“The Insult Behind Obama’s U.K. Codename,” headlines read. “Scotland Yard Snickers at the Chalaque in Chief,” says another.
“It's a derogatory term for someone crafty, cheeky, cunning and a bit too clever for their own damn good,” the Guardian writes.
The word is the Portuguese word for Cherokee. So what’s so cheeky about that? Well, the papers are not referring to the Portuguese word. It may be a Punjbai word, usually transliterated as “Chalak,” which means “skilful; knowing; crafty; sly.”
Asra Nomani writes in the Daily Beast:
Think... Bernie Madoff, for swindling foundations and the elderly out of millions: a definite chalak. Osama bin Laden for hiding out in the Pakistan military garrison town of Abbottabad, miles from the nation’s capital? Definitely, 100 percent chalak, though most of his sympathizers wouldn’t insult even bin Laden by calling him a chalak. Rather, they’d say the Navy SEALs were real chalak for keeping Operation Geronimo a secret from the Pakistanis.
Nomani’s mother, an Urdu-speaking resident of Lucknow, India, asserts its definitely an insult.
However, the languages of South Asia change in degrees according to location. What is one word in the north, may be entirely different in the south. What’s insulting to one person, may be a compliment to another. I took the question to my Facebook wall, to poll friends in India. Here were just a sampling of the responses:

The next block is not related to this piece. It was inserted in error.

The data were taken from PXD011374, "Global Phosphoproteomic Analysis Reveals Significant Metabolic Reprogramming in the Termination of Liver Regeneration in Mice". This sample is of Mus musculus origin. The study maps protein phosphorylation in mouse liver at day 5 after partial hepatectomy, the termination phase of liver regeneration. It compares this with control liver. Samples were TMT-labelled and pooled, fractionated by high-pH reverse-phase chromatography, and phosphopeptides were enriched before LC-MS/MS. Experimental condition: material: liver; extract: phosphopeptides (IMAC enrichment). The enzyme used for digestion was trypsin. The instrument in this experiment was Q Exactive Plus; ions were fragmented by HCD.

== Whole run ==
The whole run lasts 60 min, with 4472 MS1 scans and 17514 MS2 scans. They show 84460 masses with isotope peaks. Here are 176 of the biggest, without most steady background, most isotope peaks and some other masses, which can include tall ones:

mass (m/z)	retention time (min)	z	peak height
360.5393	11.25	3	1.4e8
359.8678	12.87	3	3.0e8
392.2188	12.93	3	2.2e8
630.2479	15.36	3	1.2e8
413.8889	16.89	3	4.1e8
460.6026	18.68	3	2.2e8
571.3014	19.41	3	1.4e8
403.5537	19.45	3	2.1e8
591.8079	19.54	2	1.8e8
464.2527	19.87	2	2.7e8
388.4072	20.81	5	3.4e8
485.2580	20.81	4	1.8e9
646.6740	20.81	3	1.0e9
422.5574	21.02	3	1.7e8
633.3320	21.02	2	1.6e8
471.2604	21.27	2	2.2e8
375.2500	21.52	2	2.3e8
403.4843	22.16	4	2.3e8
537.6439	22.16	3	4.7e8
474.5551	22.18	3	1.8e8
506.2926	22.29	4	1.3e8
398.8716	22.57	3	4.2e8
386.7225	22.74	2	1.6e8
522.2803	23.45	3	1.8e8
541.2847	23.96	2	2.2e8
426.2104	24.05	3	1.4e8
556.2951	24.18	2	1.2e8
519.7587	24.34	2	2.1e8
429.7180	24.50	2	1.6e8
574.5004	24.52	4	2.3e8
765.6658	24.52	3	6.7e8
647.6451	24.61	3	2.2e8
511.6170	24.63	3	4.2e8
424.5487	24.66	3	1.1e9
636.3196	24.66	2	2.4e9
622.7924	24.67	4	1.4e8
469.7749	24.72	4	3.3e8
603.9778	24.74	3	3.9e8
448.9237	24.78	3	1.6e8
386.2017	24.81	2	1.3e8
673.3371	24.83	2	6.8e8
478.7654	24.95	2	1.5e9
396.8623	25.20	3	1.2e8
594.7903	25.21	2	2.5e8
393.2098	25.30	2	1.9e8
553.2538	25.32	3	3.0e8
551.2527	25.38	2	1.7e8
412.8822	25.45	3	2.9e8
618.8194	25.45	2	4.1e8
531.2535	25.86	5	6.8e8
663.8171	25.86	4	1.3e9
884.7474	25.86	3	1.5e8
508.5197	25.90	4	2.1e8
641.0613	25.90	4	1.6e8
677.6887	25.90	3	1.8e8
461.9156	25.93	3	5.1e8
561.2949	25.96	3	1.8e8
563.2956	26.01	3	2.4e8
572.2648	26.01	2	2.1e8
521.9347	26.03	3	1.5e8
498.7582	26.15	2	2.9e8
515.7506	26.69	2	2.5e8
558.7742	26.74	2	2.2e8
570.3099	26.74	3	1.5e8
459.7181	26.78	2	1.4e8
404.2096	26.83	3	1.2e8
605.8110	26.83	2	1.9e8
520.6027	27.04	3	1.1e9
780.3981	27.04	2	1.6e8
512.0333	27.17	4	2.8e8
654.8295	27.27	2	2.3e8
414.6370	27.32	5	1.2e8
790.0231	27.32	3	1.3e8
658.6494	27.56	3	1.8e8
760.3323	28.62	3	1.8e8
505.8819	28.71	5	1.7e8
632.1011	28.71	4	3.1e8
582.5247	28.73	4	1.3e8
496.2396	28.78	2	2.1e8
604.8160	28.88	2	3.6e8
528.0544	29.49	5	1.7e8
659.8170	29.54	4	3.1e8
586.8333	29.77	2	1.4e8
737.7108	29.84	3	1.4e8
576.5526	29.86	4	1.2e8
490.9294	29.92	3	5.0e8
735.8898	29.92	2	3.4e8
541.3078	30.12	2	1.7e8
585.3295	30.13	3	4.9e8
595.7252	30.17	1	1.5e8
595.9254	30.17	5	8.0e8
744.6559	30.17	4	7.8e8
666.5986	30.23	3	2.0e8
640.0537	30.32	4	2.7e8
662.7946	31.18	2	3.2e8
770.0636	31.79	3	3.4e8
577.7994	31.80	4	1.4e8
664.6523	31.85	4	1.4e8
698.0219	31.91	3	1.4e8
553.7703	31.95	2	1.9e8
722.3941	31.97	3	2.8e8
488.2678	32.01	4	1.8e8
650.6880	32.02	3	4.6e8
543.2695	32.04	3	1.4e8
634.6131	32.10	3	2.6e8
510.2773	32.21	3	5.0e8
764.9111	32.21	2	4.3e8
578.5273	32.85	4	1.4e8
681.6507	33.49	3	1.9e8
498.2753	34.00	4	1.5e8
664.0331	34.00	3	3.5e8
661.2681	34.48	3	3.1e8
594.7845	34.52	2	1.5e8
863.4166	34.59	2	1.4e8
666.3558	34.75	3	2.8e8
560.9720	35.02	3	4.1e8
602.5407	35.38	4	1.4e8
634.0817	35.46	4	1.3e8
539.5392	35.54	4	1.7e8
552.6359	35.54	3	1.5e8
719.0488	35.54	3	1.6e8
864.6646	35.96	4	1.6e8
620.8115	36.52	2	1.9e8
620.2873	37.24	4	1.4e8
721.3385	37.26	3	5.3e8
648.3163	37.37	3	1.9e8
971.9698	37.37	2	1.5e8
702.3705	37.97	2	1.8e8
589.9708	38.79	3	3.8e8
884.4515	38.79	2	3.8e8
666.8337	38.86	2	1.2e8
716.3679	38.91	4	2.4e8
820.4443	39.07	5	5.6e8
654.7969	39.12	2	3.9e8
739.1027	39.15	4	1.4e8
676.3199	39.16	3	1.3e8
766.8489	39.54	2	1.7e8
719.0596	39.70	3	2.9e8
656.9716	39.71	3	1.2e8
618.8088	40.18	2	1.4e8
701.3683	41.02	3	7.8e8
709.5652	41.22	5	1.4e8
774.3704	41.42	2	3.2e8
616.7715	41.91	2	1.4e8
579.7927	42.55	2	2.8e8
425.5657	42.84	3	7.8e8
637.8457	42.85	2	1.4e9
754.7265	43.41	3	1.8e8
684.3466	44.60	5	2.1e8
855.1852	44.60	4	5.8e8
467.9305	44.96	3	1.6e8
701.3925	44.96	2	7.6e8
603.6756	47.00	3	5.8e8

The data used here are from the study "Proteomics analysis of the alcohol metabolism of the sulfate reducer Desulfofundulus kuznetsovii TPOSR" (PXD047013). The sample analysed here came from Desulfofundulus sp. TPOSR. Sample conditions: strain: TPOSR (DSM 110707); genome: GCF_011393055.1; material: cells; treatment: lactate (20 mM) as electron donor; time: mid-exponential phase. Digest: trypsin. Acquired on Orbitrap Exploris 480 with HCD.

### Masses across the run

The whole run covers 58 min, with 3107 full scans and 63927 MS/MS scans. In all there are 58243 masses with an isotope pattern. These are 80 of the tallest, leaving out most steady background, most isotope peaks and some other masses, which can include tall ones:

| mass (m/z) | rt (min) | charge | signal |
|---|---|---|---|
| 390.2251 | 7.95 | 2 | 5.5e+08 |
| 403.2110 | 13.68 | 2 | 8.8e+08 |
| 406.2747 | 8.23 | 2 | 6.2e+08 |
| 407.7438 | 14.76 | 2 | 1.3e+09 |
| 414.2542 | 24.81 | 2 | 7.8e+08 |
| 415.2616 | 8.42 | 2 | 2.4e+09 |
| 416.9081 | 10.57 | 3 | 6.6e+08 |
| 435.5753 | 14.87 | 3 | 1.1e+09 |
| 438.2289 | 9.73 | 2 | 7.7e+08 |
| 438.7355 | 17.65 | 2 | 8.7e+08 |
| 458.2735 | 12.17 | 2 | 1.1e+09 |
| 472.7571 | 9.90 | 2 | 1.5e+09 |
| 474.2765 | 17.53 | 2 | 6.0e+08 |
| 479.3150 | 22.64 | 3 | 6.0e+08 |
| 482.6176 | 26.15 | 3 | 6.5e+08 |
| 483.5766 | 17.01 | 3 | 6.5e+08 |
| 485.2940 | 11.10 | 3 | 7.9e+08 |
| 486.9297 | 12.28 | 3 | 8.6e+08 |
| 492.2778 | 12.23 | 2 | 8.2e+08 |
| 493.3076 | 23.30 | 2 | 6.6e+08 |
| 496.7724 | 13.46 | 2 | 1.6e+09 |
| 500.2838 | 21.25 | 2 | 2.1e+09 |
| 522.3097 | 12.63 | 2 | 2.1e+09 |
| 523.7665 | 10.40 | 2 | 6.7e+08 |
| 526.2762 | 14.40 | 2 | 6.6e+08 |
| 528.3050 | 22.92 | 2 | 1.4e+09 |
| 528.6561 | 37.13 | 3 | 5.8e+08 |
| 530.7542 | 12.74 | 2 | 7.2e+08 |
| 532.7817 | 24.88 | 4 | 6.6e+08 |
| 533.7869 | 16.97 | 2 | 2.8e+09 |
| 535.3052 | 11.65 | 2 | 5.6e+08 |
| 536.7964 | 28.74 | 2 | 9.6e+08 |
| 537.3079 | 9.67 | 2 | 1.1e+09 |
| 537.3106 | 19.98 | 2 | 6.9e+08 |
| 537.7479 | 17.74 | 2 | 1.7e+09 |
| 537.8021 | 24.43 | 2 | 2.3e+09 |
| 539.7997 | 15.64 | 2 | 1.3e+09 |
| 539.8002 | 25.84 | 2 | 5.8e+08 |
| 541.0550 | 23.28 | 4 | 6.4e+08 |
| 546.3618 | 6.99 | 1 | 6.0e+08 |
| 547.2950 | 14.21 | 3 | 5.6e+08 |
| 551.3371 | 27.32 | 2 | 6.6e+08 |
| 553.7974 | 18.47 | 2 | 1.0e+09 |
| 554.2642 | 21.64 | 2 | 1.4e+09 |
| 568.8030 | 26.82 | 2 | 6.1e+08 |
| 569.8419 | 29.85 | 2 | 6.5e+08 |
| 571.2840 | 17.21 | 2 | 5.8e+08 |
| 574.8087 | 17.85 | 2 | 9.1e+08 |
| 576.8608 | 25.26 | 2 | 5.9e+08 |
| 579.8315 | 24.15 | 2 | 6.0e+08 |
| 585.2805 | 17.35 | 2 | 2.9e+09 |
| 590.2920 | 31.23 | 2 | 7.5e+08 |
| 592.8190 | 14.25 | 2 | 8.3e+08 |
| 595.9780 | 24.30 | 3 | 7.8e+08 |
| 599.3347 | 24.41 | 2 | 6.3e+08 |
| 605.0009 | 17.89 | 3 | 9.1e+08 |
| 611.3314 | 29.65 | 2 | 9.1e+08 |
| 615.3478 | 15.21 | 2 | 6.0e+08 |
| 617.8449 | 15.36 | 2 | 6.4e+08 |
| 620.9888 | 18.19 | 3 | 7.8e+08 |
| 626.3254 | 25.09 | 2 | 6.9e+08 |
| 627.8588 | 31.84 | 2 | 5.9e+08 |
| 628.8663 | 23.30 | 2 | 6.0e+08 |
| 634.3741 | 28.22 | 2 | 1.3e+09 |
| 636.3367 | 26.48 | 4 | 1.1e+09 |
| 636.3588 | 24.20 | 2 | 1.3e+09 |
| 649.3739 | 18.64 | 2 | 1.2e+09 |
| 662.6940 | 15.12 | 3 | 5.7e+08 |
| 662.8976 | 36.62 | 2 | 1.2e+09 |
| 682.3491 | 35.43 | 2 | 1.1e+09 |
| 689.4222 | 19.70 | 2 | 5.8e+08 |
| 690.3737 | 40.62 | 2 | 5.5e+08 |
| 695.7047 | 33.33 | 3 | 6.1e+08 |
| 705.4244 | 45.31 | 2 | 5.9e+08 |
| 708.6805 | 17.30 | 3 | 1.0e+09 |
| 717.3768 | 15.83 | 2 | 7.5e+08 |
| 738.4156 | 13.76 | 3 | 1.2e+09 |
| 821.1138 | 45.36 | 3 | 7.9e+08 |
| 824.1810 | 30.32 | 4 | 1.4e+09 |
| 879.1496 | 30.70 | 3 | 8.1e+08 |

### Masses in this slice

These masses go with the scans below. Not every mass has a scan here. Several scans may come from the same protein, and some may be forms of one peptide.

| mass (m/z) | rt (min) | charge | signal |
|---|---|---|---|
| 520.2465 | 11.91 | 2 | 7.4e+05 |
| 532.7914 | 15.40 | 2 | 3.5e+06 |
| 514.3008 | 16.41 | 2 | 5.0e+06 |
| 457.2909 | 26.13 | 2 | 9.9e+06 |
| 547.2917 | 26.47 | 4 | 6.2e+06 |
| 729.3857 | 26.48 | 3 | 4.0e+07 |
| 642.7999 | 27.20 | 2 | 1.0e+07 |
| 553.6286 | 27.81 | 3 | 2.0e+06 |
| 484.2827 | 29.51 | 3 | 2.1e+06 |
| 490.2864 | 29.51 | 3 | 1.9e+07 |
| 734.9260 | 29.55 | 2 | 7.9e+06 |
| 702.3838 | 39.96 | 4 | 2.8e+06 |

“Mostly is not. Can even be a compliment. It means clever/smart, but depending on the tone can mean manipulative.”
“Not an insult. Means shrewd.”
“I think it’s a compliment, and someone in the Yard has a sense of humor.”
It’s not just the languages of South Asia that leave mixed messages. During the 2008 presidential campaign, the Secret Service dubbed Obama “Renegade.” While some may admire the rebellious, unconventional definition of the term, it also has another meaning. According to Dictionary.com, that’s a person “who deserts and betrays an organization, country, or set of principles.” Not exactly an attribute you’d want in the leader of a country.
Code names were once needed when communication relied on unsecured radio and telegraph lines. Now, it’s more of a time-honored tradition.
To confuse matters even more, I’ll leave you with this song, called “Chalak, Chalak.” It has nothing to do with shrewd or crafty mean. Chalak in this sense refers to the sound of glasses clinking in a toast. Maybe that’s what the Scotland Yard meant? Regardless, it’s a good song: